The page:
The Biggest Public Relations Mistake You Could Be Making

PR mistakes are made every day. If you don’t believe me, just check out a few of the major PR disasters in recent years. Of course, you probably don’t need to worry about facing a PR disaster of that magnitude, but you can still make costly mistakes that can cause serious damage to your brand.

Head ScratchingToday, I want to talk about a PR mistake that doesn’t get much attention. And if you ask me, it just might be the most prevalent PR mistake out there. In fact, there’s a good chance you’ve made (or are still making) this very mistake.

What is it? Not saying “thank you” often enough. Now, you might think that I’m exaggerating, but I’m serious. Not thanking others can lead to some serious consequences, including:

  • Causing friction with reporters
  • Making loyal customers feel unvalued
  • Leading to a drop in employee morale

Thanking Reporters Who Give You Coverage

Let’s get one thing straight: Reporters don’t owe you anything. They don’t have to cover your story if they don’t want to. They have hundreds (even thousands) of other stories they could cover. So, when they cover your story, they are doing you a favor.

Now, that’s not to say you should pucker up to kiss their butt, because you’re also helping them out by giving them a story their readers will be interested in. However, when a reporter gives you coverage-whether it be in a major newspaper or a small blog-you should always extend the common courtesy of thanking them. And don’t make it a “Thanks…but” either, because it makes you sound ungrateful and reporters get way too many of those (e.g. “Thanks for the coverage, but I thought the article was going to discuss bla bla bla…”)

Thanking Customers for Their Loyalty

You probably already know that it’s far more expensive to acquire new customers than it is to keep existing ones. That means customer retention should always be a priority.

One of the most effective ways to keep customers coming back for more is to show them how much you appreciate your business. There are several simple ways to thank your customers, including:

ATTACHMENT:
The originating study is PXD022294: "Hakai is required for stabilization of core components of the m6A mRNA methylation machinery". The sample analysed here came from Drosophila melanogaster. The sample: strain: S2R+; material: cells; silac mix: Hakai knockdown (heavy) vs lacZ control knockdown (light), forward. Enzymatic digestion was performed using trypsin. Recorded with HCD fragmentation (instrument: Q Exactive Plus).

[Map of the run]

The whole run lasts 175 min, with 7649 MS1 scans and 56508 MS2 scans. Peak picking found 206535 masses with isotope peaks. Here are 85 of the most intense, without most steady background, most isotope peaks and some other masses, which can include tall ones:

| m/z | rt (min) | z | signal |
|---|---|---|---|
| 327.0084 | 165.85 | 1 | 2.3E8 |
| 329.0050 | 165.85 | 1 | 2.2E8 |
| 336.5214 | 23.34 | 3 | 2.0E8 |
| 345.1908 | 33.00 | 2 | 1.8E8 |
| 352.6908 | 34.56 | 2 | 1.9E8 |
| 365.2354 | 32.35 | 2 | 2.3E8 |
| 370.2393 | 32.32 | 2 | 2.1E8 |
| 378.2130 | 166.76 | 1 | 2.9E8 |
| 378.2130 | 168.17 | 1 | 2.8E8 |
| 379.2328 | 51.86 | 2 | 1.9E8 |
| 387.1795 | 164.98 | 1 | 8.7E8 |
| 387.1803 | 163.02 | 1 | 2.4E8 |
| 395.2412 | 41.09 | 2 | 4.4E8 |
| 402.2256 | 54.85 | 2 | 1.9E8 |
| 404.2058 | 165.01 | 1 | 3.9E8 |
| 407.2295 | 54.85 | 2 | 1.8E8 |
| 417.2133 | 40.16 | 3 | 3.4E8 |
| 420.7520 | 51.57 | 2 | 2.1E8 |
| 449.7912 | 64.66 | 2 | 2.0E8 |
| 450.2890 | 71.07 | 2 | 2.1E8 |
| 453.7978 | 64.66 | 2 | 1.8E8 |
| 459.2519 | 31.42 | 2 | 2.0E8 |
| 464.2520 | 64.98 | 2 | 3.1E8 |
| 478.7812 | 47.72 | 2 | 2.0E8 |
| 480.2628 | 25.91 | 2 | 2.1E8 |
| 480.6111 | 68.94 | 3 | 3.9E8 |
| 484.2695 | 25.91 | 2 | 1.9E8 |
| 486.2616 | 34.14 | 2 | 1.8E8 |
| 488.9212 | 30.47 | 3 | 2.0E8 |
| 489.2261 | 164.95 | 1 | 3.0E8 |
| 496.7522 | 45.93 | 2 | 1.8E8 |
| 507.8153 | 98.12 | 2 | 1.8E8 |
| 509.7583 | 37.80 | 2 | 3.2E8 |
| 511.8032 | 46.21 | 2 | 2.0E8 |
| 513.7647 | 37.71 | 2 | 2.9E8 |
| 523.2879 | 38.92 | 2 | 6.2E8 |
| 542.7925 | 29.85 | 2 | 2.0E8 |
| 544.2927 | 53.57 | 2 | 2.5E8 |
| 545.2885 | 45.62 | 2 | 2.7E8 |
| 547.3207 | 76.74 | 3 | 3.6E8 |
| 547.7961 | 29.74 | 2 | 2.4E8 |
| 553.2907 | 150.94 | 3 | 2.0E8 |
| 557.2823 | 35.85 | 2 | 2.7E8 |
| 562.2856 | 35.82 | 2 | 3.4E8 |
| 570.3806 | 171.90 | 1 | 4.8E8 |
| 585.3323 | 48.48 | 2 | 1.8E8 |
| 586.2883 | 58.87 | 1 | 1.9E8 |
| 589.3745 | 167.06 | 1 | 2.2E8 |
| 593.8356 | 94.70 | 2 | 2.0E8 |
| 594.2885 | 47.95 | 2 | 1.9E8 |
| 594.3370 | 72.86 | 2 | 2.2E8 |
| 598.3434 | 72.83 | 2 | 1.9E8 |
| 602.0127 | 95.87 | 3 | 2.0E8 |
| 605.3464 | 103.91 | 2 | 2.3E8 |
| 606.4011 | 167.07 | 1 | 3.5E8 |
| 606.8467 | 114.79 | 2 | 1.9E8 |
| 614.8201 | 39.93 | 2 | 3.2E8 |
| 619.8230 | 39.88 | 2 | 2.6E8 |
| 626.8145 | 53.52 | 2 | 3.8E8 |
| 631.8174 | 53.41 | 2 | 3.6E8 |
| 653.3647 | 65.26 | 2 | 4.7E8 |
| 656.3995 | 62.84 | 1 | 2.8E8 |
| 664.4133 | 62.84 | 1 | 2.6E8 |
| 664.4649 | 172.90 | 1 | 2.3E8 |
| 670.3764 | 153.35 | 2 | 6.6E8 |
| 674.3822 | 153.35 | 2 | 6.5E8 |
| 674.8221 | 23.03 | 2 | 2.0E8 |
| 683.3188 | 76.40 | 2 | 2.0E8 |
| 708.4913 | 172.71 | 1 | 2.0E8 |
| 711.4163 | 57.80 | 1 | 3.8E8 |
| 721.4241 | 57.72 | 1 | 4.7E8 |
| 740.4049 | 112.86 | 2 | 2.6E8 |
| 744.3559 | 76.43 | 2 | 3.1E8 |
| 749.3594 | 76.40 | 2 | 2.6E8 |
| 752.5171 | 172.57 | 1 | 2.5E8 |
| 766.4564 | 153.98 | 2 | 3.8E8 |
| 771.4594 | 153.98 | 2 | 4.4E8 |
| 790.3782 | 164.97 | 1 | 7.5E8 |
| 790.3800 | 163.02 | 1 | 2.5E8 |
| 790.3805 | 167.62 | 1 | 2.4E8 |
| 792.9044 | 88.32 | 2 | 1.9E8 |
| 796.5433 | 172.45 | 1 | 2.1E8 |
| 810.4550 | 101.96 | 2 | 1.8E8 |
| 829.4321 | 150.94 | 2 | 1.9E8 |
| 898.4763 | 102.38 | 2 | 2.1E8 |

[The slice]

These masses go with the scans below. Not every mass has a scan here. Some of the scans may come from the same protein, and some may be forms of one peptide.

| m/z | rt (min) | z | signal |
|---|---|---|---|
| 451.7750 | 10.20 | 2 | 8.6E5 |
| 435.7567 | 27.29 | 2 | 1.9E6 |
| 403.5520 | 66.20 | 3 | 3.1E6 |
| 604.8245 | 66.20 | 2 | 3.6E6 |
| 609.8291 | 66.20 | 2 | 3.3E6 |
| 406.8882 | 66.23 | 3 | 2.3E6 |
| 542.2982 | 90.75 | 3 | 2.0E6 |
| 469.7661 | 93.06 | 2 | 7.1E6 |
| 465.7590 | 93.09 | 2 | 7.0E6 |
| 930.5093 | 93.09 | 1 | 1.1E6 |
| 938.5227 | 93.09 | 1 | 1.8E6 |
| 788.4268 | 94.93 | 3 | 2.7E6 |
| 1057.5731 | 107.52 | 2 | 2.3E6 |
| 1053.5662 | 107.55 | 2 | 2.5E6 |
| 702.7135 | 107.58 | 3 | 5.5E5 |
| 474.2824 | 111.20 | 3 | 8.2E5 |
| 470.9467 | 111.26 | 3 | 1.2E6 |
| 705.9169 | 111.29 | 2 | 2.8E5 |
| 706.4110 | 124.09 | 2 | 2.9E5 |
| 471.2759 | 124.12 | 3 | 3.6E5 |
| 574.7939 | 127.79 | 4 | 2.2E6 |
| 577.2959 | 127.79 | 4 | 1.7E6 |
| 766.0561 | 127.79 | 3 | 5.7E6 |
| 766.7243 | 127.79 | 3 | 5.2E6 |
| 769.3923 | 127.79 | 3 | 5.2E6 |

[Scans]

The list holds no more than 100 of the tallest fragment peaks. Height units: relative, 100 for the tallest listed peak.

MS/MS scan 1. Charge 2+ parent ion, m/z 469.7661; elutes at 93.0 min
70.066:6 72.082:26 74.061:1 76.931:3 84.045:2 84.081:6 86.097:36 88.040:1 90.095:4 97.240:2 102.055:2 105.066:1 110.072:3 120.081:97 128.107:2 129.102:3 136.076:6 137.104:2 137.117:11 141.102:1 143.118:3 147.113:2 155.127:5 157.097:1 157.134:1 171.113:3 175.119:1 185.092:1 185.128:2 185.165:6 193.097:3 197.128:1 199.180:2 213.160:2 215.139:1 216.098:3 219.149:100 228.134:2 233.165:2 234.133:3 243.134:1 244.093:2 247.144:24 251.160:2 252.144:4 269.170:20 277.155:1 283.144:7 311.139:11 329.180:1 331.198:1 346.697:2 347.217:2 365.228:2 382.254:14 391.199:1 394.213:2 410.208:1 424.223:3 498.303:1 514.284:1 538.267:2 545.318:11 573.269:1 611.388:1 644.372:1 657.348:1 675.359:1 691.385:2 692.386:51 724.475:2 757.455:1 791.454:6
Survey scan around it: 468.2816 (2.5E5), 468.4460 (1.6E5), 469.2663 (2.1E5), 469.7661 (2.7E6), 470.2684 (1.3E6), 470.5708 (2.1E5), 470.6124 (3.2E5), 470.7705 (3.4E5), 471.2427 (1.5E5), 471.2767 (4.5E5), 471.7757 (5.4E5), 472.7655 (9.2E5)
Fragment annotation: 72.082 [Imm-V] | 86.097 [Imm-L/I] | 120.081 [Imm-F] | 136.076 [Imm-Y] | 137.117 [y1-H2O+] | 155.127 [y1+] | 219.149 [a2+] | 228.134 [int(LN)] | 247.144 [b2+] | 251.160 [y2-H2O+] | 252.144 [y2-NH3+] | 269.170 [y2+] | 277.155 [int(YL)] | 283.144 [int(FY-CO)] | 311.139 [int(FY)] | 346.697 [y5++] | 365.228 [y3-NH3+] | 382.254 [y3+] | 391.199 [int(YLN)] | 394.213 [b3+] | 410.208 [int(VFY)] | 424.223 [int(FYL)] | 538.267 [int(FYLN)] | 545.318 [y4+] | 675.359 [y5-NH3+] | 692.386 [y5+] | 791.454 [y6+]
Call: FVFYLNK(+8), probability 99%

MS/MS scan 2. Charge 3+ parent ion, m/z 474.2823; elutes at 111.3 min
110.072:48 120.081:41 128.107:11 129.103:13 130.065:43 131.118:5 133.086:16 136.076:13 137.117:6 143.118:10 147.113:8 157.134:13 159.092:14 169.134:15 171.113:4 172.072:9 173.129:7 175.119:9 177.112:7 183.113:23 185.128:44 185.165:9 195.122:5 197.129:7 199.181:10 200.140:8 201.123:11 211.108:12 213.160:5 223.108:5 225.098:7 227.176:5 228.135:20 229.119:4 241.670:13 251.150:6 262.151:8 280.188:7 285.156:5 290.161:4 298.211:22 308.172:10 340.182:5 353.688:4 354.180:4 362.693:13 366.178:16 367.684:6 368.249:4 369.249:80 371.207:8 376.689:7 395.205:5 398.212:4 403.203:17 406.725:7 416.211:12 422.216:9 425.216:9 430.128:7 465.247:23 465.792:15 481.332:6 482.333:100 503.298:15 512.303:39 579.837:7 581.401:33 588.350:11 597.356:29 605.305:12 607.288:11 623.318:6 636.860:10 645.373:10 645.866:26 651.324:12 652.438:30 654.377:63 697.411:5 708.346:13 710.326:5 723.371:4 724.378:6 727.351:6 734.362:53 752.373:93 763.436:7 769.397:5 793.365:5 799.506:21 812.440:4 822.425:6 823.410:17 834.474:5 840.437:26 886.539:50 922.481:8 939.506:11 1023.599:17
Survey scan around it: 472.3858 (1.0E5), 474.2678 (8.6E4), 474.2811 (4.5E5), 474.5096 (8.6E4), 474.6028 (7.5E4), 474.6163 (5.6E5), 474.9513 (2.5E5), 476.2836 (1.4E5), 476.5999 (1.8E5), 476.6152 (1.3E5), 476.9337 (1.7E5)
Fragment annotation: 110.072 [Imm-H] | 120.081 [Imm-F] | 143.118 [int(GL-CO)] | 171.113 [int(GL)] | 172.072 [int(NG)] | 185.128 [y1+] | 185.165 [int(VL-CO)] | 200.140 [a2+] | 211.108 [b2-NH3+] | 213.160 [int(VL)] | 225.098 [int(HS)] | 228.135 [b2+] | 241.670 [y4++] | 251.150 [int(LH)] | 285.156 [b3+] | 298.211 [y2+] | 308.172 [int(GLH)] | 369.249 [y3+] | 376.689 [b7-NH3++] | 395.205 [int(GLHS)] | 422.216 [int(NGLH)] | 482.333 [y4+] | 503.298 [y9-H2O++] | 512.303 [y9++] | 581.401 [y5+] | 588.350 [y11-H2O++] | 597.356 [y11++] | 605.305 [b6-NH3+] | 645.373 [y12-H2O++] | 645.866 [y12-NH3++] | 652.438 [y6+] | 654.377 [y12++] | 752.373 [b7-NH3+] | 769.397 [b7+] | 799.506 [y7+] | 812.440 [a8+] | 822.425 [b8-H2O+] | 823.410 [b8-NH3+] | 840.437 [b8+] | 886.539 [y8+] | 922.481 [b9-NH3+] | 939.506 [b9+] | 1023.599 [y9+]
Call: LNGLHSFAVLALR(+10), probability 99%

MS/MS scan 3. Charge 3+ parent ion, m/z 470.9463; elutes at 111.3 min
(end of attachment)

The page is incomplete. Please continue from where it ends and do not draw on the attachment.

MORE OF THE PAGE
• Train employees to thank customers – The simplest thing you can do is to train your employees to be friendly and to thank your customers. As consumers, we’ve all come across disgruntled employees before, and it leaves a bad taste in our mouths. A smiling employee who thanks customers for their business really can go a long way to keeping customers happy.
  • Send a “thank you” note – A handwritten “thank you” note is more effective than an email or a phone call because it tends to last longer. A phone call is over as soon as you hang up. Emails get deleted or pushed to the bottom of the inbox. Handwritten notes, on the other hand, tend to get held onto, and they show you put in the extra time to write and mail the note.
  • Offer special discounts to loyal customers – This is a win-win. When a customer gets rewarded with an exclusive discount, they feel like you appreciate their business, and it encourages them to make another purchase so they can use that discount, giving you more business.

Thanking Employees for Their Hard Work

Happy employees make for a more productive and successful business. Thanking your employees improves your relationships with them, and it makes them more eager to do the best job possible.

A few simple ways to thank your employees include:

  • Giving out awards (e.g. Employee of the Month)
  • Offering bonuses for a job well done
  • Accommodating time-off requests whenever possible
  • Writing personalized “thank you” notes that tell each employee what you appreciate about them

Well, the year is still young. So, in 2010, let’s all strive to say “thank you” a little more often.

This article is written by Mickie Kennedy, founder of eReleases (, the online leader in affordable press release distribution. To subscribe to PR Fuel, visit:

5 Responses

  1. Thanking a reporter? Are you nuts? This seems to be one of those things that differs across the Atlantic. In the UK if you thanked a reporter for running your stuff they would wonder why you are thanking them.

  2. Well said. All too often we just “don’t take the time.” Although I don’t have it customized in my email “signature,” I always type it in each email as a reminder to thank anyone and everyone. Emails without a “thank you” could tend to come across far different when one is busy and profuntory. I’m passing this on to our CEO!

  3. Dan says:

    I have to agree with Craig. Handwritten thank you notes to reporters seems odd. Journalists shouldn’t be “doing you a favor.” As long as you’re providing them with newsworthy press releases, then the relationship is win-win.

  4. Eric says:

    I think the tone of the thank you matters when it comes to thanking journalists. If you’re too over the top, it can definitely make the reporter think maybe you pulled the wool over their eyes and they didn’t get the full story.

    But I don’t see the harm in a simple “thank you” for accurate coverage.

  5. […] One of the biggest mistakes PR pros can make Het geheim van ‘Thank you’. Het lijkt zo simpel om te […]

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